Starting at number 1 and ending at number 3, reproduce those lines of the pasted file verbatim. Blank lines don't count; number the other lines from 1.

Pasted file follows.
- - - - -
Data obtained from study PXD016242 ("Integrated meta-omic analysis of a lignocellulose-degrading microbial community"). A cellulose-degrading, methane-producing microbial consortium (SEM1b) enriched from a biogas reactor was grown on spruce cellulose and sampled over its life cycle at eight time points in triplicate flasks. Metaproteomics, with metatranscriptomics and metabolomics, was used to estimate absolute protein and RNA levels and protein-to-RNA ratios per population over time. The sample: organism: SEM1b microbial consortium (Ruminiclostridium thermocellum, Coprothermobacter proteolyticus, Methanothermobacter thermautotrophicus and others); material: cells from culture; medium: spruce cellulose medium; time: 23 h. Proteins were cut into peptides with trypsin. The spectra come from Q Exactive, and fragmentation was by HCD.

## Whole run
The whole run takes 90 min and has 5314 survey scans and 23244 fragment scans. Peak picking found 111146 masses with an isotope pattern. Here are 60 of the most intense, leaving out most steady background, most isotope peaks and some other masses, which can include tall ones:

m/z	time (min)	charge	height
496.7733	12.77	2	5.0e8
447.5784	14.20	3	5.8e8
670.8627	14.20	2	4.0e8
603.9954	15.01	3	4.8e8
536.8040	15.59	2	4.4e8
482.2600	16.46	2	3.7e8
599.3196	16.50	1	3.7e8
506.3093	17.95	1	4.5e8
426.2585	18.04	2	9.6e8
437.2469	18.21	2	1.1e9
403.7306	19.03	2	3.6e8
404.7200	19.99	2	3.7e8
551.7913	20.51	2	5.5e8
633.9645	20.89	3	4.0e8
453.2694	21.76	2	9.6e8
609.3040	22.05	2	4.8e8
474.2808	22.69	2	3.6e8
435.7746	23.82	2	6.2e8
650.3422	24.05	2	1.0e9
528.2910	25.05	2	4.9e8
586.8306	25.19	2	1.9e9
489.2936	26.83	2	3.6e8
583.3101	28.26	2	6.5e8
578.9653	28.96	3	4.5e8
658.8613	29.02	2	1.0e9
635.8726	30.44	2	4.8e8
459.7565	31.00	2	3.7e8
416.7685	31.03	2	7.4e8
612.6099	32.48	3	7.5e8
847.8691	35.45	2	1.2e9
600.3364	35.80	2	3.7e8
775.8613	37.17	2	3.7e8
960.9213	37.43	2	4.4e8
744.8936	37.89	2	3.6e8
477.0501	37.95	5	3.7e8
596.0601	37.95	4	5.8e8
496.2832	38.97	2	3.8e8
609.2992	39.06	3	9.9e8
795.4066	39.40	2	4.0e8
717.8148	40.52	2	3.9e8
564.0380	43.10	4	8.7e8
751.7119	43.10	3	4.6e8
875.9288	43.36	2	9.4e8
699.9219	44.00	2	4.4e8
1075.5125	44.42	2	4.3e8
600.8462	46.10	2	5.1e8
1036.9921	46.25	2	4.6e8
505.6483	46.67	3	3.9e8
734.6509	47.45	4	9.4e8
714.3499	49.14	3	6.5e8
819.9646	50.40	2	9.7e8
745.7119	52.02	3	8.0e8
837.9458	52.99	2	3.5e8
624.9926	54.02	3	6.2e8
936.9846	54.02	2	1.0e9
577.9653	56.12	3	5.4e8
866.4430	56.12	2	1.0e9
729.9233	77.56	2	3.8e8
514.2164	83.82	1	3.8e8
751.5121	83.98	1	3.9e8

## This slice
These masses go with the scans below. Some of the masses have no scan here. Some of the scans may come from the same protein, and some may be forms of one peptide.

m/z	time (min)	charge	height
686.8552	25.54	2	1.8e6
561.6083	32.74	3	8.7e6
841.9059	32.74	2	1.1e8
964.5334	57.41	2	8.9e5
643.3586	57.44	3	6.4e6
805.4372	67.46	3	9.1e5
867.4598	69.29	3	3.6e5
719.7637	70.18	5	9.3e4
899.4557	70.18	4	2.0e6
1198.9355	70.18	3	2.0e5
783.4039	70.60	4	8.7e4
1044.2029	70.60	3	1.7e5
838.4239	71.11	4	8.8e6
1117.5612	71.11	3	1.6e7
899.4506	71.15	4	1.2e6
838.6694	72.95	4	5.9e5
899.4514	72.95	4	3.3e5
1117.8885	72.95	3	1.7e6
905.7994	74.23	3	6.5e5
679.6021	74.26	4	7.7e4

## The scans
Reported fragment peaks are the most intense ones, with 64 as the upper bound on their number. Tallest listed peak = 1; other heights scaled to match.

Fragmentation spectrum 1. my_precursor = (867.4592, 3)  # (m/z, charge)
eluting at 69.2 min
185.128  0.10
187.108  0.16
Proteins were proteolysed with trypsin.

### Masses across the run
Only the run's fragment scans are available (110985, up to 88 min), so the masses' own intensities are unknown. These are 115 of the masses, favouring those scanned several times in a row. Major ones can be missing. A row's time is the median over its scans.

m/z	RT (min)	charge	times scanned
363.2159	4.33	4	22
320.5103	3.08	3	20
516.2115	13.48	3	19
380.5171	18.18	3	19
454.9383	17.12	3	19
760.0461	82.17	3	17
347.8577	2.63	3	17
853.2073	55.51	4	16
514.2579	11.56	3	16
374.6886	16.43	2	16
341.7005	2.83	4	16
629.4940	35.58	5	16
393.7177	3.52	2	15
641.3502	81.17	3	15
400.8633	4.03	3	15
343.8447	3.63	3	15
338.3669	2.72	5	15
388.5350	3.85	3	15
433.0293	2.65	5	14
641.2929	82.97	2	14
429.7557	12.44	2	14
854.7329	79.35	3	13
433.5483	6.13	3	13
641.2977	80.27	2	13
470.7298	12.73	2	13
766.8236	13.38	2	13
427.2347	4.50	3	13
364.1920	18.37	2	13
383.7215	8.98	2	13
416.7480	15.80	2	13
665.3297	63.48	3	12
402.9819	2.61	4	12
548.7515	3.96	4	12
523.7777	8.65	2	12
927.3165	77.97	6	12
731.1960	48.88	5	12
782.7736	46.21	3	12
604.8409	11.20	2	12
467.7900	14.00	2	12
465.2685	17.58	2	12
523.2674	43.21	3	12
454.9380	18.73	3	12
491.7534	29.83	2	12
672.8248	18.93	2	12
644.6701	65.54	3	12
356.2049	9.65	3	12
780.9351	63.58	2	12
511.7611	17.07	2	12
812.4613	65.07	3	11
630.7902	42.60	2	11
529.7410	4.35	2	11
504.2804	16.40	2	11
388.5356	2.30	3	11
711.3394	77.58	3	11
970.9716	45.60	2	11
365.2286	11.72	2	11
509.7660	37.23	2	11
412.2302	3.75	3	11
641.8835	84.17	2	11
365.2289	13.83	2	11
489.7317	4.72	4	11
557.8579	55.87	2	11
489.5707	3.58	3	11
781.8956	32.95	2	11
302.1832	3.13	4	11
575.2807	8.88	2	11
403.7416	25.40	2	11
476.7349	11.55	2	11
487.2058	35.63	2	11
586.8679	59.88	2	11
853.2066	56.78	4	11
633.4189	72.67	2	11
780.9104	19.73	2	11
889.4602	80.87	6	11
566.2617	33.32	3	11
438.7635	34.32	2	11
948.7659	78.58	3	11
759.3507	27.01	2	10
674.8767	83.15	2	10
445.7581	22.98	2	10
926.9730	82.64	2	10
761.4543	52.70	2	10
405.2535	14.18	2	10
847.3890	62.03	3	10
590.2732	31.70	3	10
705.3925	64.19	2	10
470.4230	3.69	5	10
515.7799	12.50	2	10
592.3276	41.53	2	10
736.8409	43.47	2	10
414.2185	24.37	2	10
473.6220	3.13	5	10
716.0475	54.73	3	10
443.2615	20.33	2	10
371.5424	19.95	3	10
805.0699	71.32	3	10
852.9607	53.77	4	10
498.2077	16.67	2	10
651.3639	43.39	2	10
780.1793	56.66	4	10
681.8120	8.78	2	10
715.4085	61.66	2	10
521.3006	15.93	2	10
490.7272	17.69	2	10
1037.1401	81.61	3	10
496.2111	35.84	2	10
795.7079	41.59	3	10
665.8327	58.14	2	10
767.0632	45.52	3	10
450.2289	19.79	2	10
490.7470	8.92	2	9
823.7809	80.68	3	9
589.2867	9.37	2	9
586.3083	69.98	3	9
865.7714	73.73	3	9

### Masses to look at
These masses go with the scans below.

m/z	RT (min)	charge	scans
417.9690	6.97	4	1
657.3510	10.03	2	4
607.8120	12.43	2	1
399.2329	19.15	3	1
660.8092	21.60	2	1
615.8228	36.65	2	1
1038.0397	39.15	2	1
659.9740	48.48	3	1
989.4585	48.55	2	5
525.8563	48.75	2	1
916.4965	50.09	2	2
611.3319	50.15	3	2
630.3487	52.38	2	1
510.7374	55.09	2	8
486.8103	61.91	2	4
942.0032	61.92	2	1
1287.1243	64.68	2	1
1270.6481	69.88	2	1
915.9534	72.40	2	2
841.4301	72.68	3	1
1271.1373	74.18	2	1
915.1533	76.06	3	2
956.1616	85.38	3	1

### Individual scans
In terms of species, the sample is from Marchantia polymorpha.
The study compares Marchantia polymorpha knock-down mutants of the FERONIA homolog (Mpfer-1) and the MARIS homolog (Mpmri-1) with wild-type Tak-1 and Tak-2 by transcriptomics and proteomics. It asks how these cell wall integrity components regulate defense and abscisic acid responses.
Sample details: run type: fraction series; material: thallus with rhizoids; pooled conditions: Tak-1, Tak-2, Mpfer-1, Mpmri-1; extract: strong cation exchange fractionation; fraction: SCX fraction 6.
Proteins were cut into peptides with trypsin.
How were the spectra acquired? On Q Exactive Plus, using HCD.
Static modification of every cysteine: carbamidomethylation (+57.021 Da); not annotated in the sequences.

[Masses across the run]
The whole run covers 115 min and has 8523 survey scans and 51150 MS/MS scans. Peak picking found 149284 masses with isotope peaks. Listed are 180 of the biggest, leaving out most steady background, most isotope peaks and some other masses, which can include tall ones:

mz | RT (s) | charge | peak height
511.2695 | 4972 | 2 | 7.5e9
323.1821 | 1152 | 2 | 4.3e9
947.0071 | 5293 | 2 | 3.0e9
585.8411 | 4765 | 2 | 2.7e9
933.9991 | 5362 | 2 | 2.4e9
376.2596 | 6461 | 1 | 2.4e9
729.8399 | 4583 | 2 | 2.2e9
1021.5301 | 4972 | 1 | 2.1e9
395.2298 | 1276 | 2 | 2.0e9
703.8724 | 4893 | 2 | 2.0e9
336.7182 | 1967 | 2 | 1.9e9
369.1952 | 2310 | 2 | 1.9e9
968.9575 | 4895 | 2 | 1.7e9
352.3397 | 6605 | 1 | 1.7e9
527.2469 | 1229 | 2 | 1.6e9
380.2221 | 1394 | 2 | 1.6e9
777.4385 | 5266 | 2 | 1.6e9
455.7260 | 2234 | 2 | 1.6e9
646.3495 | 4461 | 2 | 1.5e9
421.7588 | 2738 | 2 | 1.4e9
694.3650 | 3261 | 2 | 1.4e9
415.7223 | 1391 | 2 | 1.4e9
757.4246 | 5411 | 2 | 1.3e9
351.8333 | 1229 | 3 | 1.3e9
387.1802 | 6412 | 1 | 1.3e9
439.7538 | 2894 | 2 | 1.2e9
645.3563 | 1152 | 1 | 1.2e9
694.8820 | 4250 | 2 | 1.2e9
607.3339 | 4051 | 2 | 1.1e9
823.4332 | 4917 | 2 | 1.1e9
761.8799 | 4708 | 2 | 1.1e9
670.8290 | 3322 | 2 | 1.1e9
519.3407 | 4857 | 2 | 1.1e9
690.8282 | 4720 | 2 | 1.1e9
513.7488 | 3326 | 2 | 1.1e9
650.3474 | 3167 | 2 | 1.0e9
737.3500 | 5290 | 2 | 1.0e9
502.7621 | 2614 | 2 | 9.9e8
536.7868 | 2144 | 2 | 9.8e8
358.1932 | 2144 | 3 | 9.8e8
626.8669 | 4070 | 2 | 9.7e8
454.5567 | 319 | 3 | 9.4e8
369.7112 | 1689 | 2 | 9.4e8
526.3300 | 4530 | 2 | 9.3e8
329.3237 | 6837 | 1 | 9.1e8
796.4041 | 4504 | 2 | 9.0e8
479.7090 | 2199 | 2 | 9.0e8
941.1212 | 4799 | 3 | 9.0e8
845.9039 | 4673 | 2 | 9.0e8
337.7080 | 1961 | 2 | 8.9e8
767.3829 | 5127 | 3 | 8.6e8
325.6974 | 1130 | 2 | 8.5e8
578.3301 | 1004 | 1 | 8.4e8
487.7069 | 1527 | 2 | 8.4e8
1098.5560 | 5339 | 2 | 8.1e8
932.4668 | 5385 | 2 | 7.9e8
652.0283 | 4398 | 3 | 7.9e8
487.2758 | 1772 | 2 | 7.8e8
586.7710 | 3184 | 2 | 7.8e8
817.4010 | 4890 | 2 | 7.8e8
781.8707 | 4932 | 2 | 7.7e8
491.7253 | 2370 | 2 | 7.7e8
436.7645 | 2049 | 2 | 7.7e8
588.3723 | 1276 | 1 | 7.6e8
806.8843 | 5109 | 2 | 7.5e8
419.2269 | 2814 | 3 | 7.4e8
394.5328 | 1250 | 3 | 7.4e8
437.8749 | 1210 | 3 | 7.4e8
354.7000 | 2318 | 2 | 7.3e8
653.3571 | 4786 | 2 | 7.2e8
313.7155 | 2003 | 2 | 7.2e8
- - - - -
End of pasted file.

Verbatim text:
Data obtained from study PXD016242 ("Integrated meta-omic analysis of a lignocellulose-degrading microbial community"). A cellulose-degrading, methane-producing microbial consortium (SEM1b) enriched from a biogas reactor was grown on spruce cellulose and sampled over its life cycle at eight time points in triplicate flasks. Metaproteomics, with metatranscriptomics and metabolomics, was used to estimate absolute protein and RNA levels and protein-to-RNA ratios per population over time. The sample: organism: SEM1b microbial consortium (Ruminiclostridium thermocellum, Coprothermobacter proteolyticus, Methanothermobacter thermautotrophicus and others); material: cells from culture; medium: spruce cellulose medium; time: 23 h. Proteins were cut into peptides with trypsin. The spectra come from Q Exactive, and fragmentation was by HCD.

## Whole run
The whole run takes 90 min and has 5314 survey scans and 23244 fragment scans. Peak picking found 111146 masses with an isotope pattern. Here are 60 of the most intense, leaving out most steady background, most isotope peaks and some other masses, which can include tall ones: